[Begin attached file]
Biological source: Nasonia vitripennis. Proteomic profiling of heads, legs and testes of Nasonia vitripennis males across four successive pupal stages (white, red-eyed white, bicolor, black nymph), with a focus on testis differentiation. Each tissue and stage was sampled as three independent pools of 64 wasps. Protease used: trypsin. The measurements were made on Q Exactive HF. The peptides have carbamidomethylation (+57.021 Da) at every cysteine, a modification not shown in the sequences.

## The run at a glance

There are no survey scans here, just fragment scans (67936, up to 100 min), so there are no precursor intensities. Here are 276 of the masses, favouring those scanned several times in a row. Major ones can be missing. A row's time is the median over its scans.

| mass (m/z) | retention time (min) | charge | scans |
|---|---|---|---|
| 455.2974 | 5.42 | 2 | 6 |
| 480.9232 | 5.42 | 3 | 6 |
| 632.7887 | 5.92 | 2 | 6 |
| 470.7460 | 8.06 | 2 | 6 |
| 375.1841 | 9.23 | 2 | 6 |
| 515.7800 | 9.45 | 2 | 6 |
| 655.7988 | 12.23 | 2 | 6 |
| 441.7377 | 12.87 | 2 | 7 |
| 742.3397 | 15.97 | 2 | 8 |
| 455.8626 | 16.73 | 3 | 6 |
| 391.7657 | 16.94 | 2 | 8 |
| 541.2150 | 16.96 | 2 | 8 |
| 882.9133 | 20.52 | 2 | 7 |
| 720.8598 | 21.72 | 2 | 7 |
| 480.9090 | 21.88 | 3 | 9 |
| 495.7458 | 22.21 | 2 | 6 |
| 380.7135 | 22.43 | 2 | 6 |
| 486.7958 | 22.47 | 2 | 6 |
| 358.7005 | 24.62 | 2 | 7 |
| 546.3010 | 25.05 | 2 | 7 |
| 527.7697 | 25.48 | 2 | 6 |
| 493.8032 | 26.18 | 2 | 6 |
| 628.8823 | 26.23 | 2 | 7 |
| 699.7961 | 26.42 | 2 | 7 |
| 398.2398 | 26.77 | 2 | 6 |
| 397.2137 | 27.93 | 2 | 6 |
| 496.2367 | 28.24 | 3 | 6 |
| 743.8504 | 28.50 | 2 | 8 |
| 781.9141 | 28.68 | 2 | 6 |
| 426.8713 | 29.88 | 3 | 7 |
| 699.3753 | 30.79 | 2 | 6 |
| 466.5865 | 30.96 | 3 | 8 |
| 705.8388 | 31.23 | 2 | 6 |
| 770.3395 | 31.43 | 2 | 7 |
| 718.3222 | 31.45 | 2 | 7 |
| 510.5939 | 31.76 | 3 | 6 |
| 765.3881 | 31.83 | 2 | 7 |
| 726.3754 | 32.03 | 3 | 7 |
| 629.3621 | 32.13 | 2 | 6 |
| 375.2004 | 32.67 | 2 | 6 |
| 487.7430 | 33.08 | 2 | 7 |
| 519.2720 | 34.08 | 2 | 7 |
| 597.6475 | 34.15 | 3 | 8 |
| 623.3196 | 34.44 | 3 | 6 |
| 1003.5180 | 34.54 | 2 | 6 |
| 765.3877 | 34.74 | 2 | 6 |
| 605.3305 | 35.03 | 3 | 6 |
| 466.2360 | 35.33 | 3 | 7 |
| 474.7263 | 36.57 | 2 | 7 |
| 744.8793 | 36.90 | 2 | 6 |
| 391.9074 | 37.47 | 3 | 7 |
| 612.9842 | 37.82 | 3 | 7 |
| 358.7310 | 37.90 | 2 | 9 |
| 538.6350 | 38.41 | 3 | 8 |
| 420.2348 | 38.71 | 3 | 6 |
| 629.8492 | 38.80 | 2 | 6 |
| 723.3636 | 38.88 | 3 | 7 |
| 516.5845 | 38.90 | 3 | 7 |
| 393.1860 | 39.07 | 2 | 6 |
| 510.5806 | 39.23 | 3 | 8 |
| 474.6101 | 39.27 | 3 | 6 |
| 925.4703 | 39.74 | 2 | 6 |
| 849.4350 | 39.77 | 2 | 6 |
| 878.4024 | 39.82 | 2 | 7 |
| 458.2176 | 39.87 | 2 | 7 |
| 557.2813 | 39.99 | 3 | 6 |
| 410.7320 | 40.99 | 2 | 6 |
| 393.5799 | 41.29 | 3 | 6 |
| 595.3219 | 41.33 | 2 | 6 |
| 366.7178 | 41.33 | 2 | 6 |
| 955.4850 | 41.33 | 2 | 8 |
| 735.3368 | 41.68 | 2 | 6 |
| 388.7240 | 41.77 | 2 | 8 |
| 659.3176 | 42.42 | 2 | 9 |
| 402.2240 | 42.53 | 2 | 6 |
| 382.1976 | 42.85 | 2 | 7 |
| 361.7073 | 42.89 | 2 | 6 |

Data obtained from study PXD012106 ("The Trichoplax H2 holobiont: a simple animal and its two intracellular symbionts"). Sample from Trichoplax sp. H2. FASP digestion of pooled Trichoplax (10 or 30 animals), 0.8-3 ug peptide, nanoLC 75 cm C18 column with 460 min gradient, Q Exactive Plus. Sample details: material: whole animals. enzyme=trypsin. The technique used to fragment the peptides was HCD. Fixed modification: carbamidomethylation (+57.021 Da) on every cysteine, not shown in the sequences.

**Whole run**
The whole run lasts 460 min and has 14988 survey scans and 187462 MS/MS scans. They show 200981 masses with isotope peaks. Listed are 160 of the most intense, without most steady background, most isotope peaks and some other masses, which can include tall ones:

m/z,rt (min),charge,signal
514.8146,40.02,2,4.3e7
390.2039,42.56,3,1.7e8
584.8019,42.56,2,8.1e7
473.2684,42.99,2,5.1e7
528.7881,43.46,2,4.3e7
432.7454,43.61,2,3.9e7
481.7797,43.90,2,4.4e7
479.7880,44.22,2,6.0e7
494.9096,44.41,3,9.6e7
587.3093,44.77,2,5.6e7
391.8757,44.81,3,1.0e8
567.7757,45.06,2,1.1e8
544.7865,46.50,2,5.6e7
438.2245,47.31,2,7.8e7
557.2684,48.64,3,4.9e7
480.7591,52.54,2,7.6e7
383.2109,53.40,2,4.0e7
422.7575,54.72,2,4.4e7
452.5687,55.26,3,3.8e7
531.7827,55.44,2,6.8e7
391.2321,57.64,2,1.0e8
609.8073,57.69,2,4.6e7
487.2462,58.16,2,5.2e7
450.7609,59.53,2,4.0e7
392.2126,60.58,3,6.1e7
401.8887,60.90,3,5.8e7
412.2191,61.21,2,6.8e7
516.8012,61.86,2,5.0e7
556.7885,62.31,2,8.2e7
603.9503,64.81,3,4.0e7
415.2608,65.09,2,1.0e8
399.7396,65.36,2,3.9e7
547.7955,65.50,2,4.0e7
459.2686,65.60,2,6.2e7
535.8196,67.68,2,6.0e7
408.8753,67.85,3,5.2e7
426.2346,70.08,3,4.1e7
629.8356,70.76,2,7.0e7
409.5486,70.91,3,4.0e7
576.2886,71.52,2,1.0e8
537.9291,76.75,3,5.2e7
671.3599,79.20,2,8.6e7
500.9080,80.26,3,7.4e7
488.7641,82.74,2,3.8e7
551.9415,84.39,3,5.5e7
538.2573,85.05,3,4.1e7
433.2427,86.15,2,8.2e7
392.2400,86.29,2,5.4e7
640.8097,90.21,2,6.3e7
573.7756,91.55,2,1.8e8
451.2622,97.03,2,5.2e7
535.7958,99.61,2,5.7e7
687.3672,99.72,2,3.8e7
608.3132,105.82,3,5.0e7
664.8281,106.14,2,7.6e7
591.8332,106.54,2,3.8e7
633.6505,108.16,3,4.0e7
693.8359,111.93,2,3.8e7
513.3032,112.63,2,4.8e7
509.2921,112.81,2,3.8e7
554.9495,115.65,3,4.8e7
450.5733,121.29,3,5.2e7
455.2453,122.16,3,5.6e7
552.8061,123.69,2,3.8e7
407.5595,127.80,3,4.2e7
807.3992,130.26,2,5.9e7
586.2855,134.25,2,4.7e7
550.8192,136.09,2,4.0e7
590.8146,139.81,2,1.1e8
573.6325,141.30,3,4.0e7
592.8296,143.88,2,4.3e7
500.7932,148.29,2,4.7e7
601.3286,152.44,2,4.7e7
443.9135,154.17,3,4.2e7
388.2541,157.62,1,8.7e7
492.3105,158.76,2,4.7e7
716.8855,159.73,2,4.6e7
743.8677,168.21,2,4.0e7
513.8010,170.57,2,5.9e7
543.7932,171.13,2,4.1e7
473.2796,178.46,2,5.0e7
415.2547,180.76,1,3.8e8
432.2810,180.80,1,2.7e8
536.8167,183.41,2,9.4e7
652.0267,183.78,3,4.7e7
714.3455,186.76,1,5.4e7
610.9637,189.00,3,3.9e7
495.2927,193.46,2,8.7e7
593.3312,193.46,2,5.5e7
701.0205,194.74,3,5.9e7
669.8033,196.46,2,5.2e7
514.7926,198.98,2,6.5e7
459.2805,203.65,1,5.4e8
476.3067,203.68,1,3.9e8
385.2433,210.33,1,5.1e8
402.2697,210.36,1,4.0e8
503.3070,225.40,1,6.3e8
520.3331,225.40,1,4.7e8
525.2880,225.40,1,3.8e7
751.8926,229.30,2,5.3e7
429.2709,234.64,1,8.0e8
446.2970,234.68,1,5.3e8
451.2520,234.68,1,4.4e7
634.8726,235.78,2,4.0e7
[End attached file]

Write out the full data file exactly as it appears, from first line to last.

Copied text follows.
Biological source: Nasonia vitripennis. Proteomic profiling of heads, legs and testes of Nasonia vitripennis males across four successive pupal stages (white, red-eyed white, bicolor, black nymph), with a focus on testis differentiation. Each tissue and stage was sampled as three independent pools of 64 wasps. Protease used: trypsin. The measurements were made on Q Exactive HF. The peptides have carbamidomethylation (+57.021 Da) at every cysteine, a modification not shown in the sequences.

## The run at a glance

There are no survey scans here, just fragment scans (67936, up to 100 min), so there are no precursor intensities. Here are 276 of the masses, favouring those scanned several times in a row. Major ones can be missing. A row's time is the median over its scans.

| mass (m/z) | retention time (min) | charge | scans |
|---|---|---|---|
| 455.2974 | 5.42 | 2 | 6 |
| 480.9232 | 5.42 | 3 | 6 |
| 632.7887 | 5.92 | 2 | 6 |
| 470.7460 | 8.06 | 2 | 6 |
| 375.1841 | 9.23 | 2 | 6 |
| 515.7800 | 9.45 | 2 | 6 |
| 655.7988 | 12.23 | 2 | 6 |
| 441.7377 | 12.87 | 2 | 7 |
| 742.3397 | 15.97 | 2 | 8 |
| 455.8626 | 16.73 | 3 | 6 |
| 391.7657 | 16.94 | 2 | 8 |
| 541.2150 | 16.96 | 2 | 8 |
| 882.9133 | 20.52 | 2 | 7 |
| 720.8598 | 21.72 | 2 | 7 |
| 480.9090 | 21.88 | 3 | 9 |
| 495.7458 | 22.21 | 2 | 6 |
| 380.7135 | 22.43 | 2 | 6 |
| 486.7958 | 22.47 | 2 | 6 |
| 358.7005 | 24.62 | 2 | 7 |
| 546.3010 | 25.05 | 2 | 7 |
| 527.7697 | 25.48 | 2 | 6 |
| 493.8032 | 26.18 | 2 | 6 |
| 628.8823 | 26.23 | 2 | 7 |
| 699.7961 | 26.42 | 2 | 7 |
| 398.2398 | 26.77 | 2 | 6 |
| 397.2137 | 27.93 | 2 | 6 |
| 496.2367 | 28.24 | 3 | 6 |
| 743.8504 | 28.50 | 2 | 8 |
| 781.9141 | 28.68 | 2 | 6 |
| 426.8713 | 29.88 | 3 | 7 |
| 699.3753 | 30.79 | 2 | 6 |
| 466.5865 | 30.96 | 3 | 8 |
| 705.8388 | 31.23 | 2 | 6 |
| 770.3395 | 31.43 | 2 | 7 |
| 718.3222 | 31.45 | 2 | 7 |
| 510.5939 | 31.76 | 3 | 6 |
| 765.3881 | 31.83 | 2 | 7 |
| 726.3754 | 32.03 | 3 | 7 |
| 629.3621 | 32.13 | 2 | 6 |
| 375.2004 | 32.67 | 2 | 6 |
| 487.7430 | 33.08 | 2 | 7 |
| 519.2720 | 34.08 | 2 | 7 |
| 597.6475 | 34.15 | 3 | 8 |
| 623.3196 | 34.44 | 3 | 6 |
| 1003.5180 | 34.54 | 2 | 6 |
| 765.3877 | 34.74 | 2 | 6 |
| 605.3305 | 35.03 | 3 | 6 |
| 466.2360 | 35.33 | 3 | 7 |
| 474.7263 | 36.57 | 2 | 7 |
| 744.8793 | 36.90 | 2 | 6 |
| 391.9074 | 37.47 | 3 | 7 |
| 612.9842 | 37.82 | 3 | 7 |
| 358.7310 | 37.90 | 2 | 9 |
| 538.6350 | 38.41 | 3 | 8 |
| 420.2348 | 38.71 | 3 | 6 |
| 629.8492 | 38.80 | 2 | 6 |
| 723.3636 | 38.88 | 3 | 7 |
| 516.5845 | 38.90 | 3 | 7 |
| 393.1860 | 39.07 | 2 | 6 |
| 510.5806 | 39.23 | 3 | 8 |
| 474.6101 | 39.27 | 3 | 6 |
| 925.4703 | 39.74 | 2 | 6 |
| 849.4350 | 39.77 | 2 | 6 |
| 878.4024 | 39.82 | 2 | 7 |
| 458.2176 | 39.87 | 2 | 7 |
| 557.2813 | 39.99 | 3 | 6 |
| 410.7320 | 40.99 | 2 | 6 |
| 393.5799 | 41.29 | 3 | 6 |
| 595.3219 | 41.33 | 2 | 6 |
| 366.7178 | 41.33 | 2 | 6 |
| 955.4850 | 41.33 | 2 | 8 |
| 735.3368 | 41.68 | 2 | 6 |
| 388.7240 | 41.77 | 2 | 8 |
| 659.3176 | 42.42 | 2 | 9 |
| 402.2240 | 42.53 | 2 | 6 |
| 382.1976 | 42.85 | 2 | 7 |
| 361.7073 | 42.89 | 2 | 6 |

Data obtained from study PXD012106 ("The Trichoplax H2 holobiont: a simple animal and its two intracellular symbionts"). Sample from Trichoplax sp. H2. FASP digestion of pooled Trichoplax (10 or 30 animals), 0.8-3 ug peptide, nanoLC 75 cm C18 column with 460 min gradient, Q Exactive Plus. Sample details: material: whole animals. enzyme=trypsin. The technique used to fragment the peptides was HCD. Fixed modification: carbamidomethylation (+57.021 Da) on every cysteine, not shown in the sequences.

**Whole run**
The whole run lasts 460 min and has 14988 survey scans and 187462 MS/MS scans. They show 200981 masses with isotope peaks. Listed are 160 of the most intense, without most steady background, most isotope peaks and some other masses, which can include tall ones:

m/z,rt (min),charge,signal
514.8146,40.02,2,4.3e7
390.2039,42.56,3,1.7e8
584.8019,42.56,2,8.1e7
473.2684,42.99,2,5.1e7
528.7881,43.46,2,4.3e7
432.7454,43.61,2,3.9e7
481.7797,43.90,2,4.4e7
479.7880,44.22,2,6.0e7
494.9096,44.41,3,9.6e7
587.3093,44.77,2,5.6e7
391.8757,44.81,3,1.0e8
567.7757,45.06,2,1.1e8
544.7865,46.50,2,5.6e7
438.2245,47.31,2,7.8e7
557.2684,48.64,3,4.9e7
480.7591,52.54,2,7.6e7
383.2109,53.40,2,4.0e7
422.7575,54.72,2,4.4e7
452.5687,55.26,3,3.8e7
531.7827,55.44,2,6.8e7
391.2321,57.64,2,1.0e8
609.8073,57.69,2,4.6e7
487.2462,58.16,2,5.2e7
450.7609,59.53,2,4.0e7
392.2126,60.58,3,6.1e7
401.8887,60.90,3,5.8e7
412.2191,61.21,2,6.8e7
516.8012,61.86,2,5.0e7
556.7885,62.31,2,8.2e7
603.9503,64.81,3,4.0e7
415.2608,65.09,2,1.0e8
399.7396,65.36,2,3.9e7
547.7955,65.50,2,4.0e7
459.2686,65.60,2,6.2e7
535.8196,67.68,2,6.0e7
408.8753,67.85,3,5.2e7
426.2346,70.08,3,4.1e7
629.8356,70.76,2,7.0e7
409.5486,70.91,3,4.0e7
576.2886,71.52,2,1.0e8
537.9291,76.75,3,5.2e7
671.3599,79.20,2,8.6e7
500.9080,80.26,3,7.4e7
488.7641,82.74,2,3.8e7
551.9415,84.39,3,5.5e7
538.2573,85.05,3,4.1e7
433.2427,86.15,2,8.2e7
392.2400,86.29,2,5.4e7
640.8097,90.21,2,6.3e7
573.7756,91.55,2,1.8e8
451.2622,97.03,2,5.2e7
535.7958,99.61,2,5.7e7
687.3672,99.72,2,3.8e7
608.3132,105.82,3,5.0e7
664.8281,106.14,2,7.6e7
591.8332,106.54,2,3.8e7
633.6505,108.16,3,4.0e7
693.8359,111.93,2,3.8e7
513.3032,112.63,2,4.8e7
509.2921,112.81,2,3.8e7
554.9495,115.65,3,4.8e7
450.5733,121.29,3,5.2e7
455.2453,122.16,3,5.6e7
552.8061,123.69,2,3.8e7
407.5595,127.80,3,4.2e7
807.3992,130.26,2,5.9e7
586.2855,134.25,2,4.7e7
550.8192,136.09,2,4.0e7
590.8146,139.81,2,1.1e8
573.6325,141.30,3,4.0e7
592.8296,143.88,2,4.3e7
500.7932,148.29,2,4.7e7
601.3286,152.44,2,4.7e7
443.9135,154.17,3,4.2e7
388.2541,157.62,1,8.7e7
492.3105,158.76,2,4.7e7
716.8855,159.73,2,4.6e7
743.8677,168.21,2,4.0e7
513.8010,170.57,2,5.9e7
543.7932,171.13,2,4.1e7
473.2796,178.46,2,5.0e7
415.2547,180.76,1,3.8e8
432.2810,180.80,1,2.7e8
536.8167,183.41,2,9.4e7
652.0267,183.78,3,4.7e7
714.3455,186.76,1,5.4e7
610.9637,189.00,3,3.9e7
495.2927,193.46,2,8.7e7
593.3312,193.46,2,5.5e7
701.0205,194.74,3,5.9e7
669.8033,196.46,2,5.2e7
514.7926,198.98,2,6.5e7
459.2805,203.65,1,5.4e8
476.3067,203.68,1,3.9e8
385.2433,210.33,1,5.1e8
402.2697,210.36,1,4.0e8
503.3070,225.40,1,6.3e8
520.3331,225.40,1,4.7e8
525.2880,225.40,1,3.8e7
751.8926,229.30,2,5.3e7
429.2709,234.64,1,8.0e8
446.2970,234.68,1,5.3e8
451.2520,234.68,1,4.4e7
634.8726,235.78,2,4.0e7